JF: Well I can’t tell you what’s going on inside the Kremlin, but I can talk about what’s going on inside the Prosecutor General’s Office. I can specifically confirm that there are individuals within the Prosecutor General’s Office, such as Andrei Pechegin, who have obstructed the investigations into the Hermitage cases and the Magnitsky case and the attacks against me at every single turn. I think that Medvedev has a genuine interest in at least Magnitsky’s death, but any real attempt to investigate the MVD officers who were behind the theft of Hermitage companies and the theft of state budget, as well as those responsible for the arrest, torture, and eventual killing of Magnitsky has been completely obstructed. So what Medvedev did is fire a bunch of prison officials are tangentially responsible for the welfare of all prisoners, but he completely missed the MVD officers who had orchestrated all of this.
There’s the wonder of “centralized modernization” for you.
More Evidence of Medvedev’s Awesome Authority. Medvedev has criticized the adulation of Stalin. Fat lot of good that does:
Muscovites will be able to learn about Soviet leader Joseph Stalin’s role in the World War II victory from street stands, a source in the Russian capital’s advertising and design committee said Wednesday.
“Information stands telling of Stalin’s role will be placed at sites where militia detachments were formed,” the source said, adding that the stands will be set up ahead of the 65th anniversary of the Soviet victory.
Stalin’s name, which has not been present in Moscow’s festive decorations since Soviet times, came to the focus of public attention last summer, when the Kurskaya station of the capital’s subway was under reconstruction.
Somehow I don’t think that Medvedev has to worry (or dream) about becoming the object of a personality cult.
And speaking of “centralized modernization.” Brian Whitmore had another quote from Surkov:
We have a school of thought that teaches that political modernization — by which is meant political debauchery and ‘anything goes’ — is the key to economic modernization. There is a different concept, to which I hold, which considers the consolidated state as a transitional instrument, a tool for modernization. Some call it authoritarian modernization. I do not care what it is called.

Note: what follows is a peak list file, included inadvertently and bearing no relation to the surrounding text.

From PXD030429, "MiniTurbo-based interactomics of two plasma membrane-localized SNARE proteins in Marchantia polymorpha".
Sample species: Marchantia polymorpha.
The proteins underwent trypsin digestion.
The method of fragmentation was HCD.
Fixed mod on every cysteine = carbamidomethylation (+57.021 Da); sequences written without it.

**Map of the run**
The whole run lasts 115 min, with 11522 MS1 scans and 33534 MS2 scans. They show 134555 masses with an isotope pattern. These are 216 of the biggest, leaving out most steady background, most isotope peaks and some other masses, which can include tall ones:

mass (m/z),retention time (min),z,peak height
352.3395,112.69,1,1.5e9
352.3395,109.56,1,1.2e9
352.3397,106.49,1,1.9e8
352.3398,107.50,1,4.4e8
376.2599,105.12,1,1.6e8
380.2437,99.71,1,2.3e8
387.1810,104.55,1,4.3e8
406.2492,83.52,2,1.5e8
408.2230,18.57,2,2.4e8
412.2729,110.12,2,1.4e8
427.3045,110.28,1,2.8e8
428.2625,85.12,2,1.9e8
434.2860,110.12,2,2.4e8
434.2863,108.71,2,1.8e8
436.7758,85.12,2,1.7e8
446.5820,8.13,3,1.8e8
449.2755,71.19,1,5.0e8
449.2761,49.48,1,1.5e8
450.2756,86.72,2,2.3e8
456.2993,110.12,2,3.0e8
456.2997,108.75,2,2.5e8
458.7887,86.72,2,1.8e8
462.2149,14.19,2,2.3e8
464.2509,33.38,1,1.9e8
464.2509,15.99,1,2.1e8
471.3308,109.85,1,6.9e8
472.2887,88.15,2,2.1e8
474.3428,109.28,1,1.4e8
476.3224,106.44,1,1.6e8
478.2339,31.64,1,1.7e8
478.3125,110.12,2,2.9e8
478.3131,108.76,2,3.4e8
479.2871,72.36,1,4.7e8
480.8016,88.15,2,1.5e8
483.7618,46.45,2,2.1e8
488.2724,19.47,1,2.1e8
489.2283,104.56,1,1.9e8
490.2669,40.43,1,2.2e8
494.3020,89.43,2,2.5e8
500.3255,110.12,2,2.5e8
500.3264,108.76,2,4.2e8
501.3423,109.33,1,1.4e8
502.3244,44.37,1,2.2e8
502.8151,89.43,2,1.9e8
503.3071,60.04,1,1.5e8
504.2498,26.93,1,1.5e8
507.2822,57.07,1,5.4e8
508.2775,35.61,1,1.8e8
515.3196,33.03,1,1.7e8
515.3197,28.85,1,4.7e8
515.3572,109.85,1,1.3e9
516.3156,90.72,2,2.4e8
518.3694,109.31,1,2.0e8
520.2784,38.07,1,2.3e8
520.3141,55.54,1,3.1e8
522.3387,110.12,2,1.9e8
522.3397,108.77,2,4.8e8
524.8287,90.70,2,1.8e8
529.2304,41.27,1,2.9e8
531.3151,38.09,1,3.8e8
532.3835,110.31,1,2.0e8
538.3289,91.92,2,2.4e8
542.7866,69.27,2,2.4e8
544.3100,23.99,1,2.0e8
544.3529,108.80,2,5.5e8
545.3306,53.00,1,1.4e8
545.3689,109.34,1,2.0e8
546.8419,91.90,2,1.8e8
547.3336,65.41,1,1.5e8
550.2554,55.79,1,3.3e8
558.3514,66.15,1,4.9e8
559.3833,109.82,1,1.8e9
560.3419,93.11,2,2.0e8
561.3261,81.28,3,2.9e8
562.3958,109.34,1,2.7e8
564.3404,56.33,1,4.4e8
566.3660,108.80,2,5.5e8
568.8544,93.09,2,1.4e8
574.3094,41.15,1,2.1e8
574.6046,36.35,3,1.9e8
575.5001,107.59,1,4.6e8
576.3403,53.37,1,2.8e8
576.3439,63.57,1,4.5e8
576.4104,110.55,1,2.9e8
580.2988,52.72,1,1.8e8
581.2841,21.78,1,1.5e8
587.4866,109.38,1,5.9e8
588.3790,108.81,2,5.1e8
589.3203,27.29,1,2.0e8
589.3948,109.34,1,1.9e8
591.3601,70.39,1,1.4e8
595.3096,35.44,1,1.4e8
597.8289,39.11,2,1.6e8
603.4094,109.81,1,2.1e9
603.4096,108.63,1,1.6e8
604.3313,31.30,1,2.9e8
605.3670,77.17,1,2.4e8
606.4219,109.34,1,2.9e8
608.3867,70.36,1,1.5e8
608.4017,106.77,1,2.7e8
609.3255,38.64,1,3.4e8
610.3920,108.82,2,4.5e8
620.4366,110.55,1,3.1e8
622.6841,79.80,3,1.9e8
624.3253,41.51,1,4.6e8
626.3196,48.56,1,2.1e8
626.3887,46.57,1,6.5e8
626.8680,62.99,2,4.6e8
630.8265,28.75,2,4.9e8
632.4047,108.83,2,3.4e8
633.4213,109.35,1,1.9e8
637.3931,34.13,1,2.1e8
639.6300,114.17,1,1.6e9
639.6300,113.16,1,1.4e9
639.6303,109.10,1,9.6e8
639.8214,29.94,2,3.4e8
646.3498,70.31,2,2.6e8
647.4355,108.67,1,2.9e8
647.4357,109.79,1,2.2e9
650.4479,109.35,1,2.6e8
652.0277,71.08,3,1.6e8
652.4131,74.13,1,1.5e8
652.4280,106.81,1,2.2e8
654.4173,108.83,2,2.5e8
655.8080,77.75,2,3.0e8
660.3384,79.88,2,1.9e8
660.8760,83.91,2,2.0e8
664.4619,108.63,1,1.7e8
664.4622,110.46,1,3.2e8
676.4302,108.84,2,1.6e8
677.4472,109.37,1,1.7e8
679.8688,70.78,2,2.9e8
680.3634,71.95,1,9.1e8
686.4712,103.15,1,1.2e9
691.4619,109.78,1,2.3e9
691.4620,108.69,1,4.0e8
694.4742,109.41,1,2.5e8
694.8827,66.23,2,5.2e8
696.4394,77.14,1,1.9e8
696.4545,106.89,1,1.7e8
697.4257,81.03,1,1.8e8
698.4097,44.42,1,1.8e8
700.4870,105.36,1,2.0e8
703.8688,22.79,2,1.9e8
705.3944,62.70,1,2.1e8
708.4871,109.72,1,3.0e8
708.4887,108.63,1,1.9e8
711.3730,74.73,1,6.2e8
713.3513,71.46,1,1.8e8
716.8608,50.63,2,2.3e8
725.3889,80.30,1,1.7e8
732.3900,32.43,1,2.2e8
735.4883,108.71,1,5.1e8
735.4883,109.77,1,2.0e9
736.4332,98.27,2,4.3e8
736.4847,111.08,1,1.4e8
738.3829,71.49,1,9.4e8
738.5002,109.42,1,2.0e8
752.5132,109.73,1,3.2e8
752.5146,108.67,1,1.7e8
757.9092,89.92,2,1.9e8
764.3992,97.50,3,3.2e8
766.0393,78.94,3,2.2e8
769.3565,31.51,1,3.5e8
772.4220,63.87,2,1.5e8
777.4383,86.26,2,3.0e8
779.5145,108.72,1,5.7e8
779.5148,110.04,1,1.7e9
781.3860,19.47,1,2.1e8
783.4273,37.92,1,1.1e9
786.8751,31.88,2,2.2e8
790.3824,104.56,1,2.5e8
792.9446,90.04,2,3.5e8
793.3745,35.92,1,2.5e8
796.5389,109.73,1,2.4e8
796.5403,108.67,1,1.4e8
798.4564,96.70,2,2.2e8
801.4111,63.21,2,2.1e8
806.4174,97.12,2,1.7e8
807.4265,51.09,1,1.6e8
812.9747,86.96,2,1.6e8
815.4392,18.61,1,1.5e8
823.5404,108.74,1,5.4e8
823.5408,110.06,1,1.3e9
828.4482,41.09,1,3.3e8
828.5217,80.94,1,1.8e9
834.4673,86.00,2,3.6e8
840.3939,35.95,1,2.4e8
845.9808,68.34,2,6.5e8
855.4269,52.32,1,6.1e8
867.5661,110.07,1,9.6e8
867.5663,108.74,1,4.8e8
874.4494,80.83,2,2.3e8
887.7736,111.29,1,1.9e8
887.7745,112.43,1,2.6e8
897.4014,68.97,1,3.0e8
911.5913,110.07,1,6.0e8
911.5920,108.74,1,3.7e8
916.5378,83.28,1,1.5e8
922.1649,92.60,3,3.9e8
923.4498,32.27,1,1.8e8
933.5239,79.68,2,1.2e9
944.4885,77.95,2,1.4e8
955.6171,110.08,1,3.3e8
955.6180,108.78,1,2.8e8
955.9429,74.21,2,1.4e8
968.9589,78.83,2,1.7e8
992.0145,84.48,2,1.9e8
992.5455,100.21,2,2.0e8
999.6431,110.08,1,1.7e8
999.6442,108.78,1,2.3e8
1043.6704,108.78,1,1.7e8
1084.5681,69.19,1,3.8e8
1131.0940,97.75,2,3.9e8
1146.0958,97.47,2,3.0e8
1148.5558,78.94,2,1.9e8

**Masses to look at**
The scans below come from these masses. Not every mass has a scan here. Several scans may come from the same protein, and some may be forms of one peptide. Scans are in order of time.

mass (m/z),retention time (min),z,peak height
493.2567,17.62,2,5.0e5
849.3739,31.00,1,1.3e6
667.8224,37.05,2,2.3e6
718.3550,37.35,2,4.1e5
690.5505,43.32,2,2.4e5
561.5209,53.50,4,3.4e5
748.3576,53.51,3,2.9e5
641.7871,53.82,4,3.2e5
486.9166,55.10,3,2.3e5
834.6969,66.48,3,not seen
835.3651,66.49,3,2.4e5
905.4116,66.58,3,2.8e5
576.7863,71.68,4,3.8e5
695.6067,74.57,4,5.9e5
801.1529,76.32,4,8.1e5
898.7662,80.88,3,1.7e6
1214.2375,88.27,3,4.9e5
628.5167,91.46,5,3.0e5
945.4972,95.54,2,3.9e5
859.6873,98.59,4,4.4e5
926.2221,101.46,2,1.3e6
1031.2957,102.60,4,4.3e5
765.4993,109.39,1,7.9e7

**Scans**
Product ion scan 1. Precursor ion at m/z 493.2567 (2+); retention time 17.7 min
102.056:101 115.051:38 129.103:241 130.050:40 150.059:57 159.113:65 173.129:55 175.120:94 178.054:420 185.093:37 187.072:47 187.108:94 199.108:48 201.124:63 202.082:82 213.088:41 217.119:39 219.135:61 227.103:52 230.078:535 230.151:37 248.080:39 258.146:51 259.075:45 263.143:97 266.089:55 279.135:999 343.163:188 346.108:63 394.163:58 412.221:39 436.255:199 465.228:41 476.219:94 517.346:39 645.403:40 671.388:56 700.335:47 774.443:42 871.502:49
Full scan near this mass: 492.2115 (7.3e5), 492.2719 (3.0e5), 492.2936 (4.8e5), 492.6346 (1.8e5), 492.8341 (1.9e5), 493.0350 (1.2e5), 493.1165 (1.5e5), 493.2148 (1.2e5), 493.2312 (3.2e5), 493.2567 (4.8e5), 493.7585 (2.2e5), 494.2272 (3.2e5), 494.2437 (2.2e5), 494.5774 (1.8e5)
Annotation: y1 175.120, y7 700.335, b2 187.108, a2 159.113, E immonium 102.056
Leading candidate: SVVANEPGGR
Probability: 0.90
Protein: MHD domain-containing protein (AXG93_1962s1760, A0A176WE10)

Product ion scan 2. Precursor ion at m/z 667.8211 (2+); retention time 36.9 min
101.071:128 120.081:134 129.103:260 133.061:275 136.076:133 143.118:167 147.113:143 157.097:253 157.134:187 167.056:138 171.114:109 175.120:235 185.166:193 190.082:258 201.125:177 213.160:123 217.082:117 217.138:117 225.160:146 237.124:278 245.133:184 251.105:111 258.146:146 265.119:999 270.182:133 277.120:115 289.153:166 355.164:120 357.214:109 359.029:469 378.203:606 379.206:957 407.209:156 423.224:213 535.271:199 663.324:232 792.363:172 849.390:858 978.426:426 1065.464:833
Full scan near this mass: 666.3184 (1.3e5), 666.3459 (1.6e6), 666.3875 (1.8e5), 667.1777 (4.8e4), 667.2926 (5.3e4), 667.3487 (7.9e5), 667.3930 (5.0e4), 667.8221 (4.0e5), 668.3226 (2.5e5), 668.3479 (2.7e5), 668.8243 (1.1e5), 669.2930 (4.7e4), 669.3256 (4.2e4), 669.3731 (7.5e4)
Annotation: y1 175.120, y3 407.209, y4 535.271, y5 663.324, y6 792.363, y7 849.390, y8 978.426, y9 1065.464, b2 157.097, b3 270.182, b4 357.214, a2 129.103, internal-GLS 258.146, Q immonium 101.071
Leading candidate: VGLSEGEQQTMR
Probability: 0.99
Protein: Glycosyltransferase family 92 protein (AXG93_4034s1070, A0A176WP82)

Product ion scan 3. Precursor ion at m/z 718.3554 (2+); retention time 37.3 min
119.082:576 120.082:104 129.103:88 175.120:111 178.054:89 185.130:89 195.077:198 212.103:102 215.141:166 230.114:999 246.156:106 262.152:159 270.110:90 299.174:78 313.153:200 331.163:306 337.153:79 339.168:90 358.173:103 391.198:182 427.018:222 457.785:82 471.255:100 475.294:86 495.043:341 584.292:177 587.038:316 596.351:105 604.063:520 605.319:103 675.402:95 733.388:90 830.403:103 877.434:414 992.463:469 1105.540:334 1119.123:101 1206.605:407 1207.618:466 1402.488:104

This is an even better example of the false choice that Surkov–and most other defenders of Putin, and too many commenters on this blog–offer to justify an authoritarian system.
Apology via Twitter will be acceptable. In his every-word-a-lie-including-it-and-the oped in the NYT some time back, Russia’s Ambassador to NATO (with emphasis on the ass) Dmitri Rogozin slandered US and other NATO troops by claiming that unlike brave Soviet conscripts, US/NATO soldiers and Marines did not fight their adversaries face-to-face, preferring to bomb from on high. The US Marines and NATO and Afghan allies are assaulting a fortified urban area, Marjah, in Afghanistan. For a few takes on the close combat this involves, check here and here. And for a view of urban combat from a major, major badass who knows it up close in personal, try this. Oh, and Dmitri, if there’s not enough face-to-face bloodshed for your liking, it’s probably because all but the dimmest Iraqi or Taliban realize that tangling in close combat with a US or Brit or French or Canadian outfit is suicidal. So, if you have the decency (yeah, I know), and since you like Twitter so much, why don’t you take a break from bragging about ass-kicking and Tweet an abject apology to those you’ve slandered. Maybe your son can post it on his blog too. (At least I’m pretty sure it’s his son. But what’s up with the “!” Alexei! ? Reminds me of Maury! Povich or something.)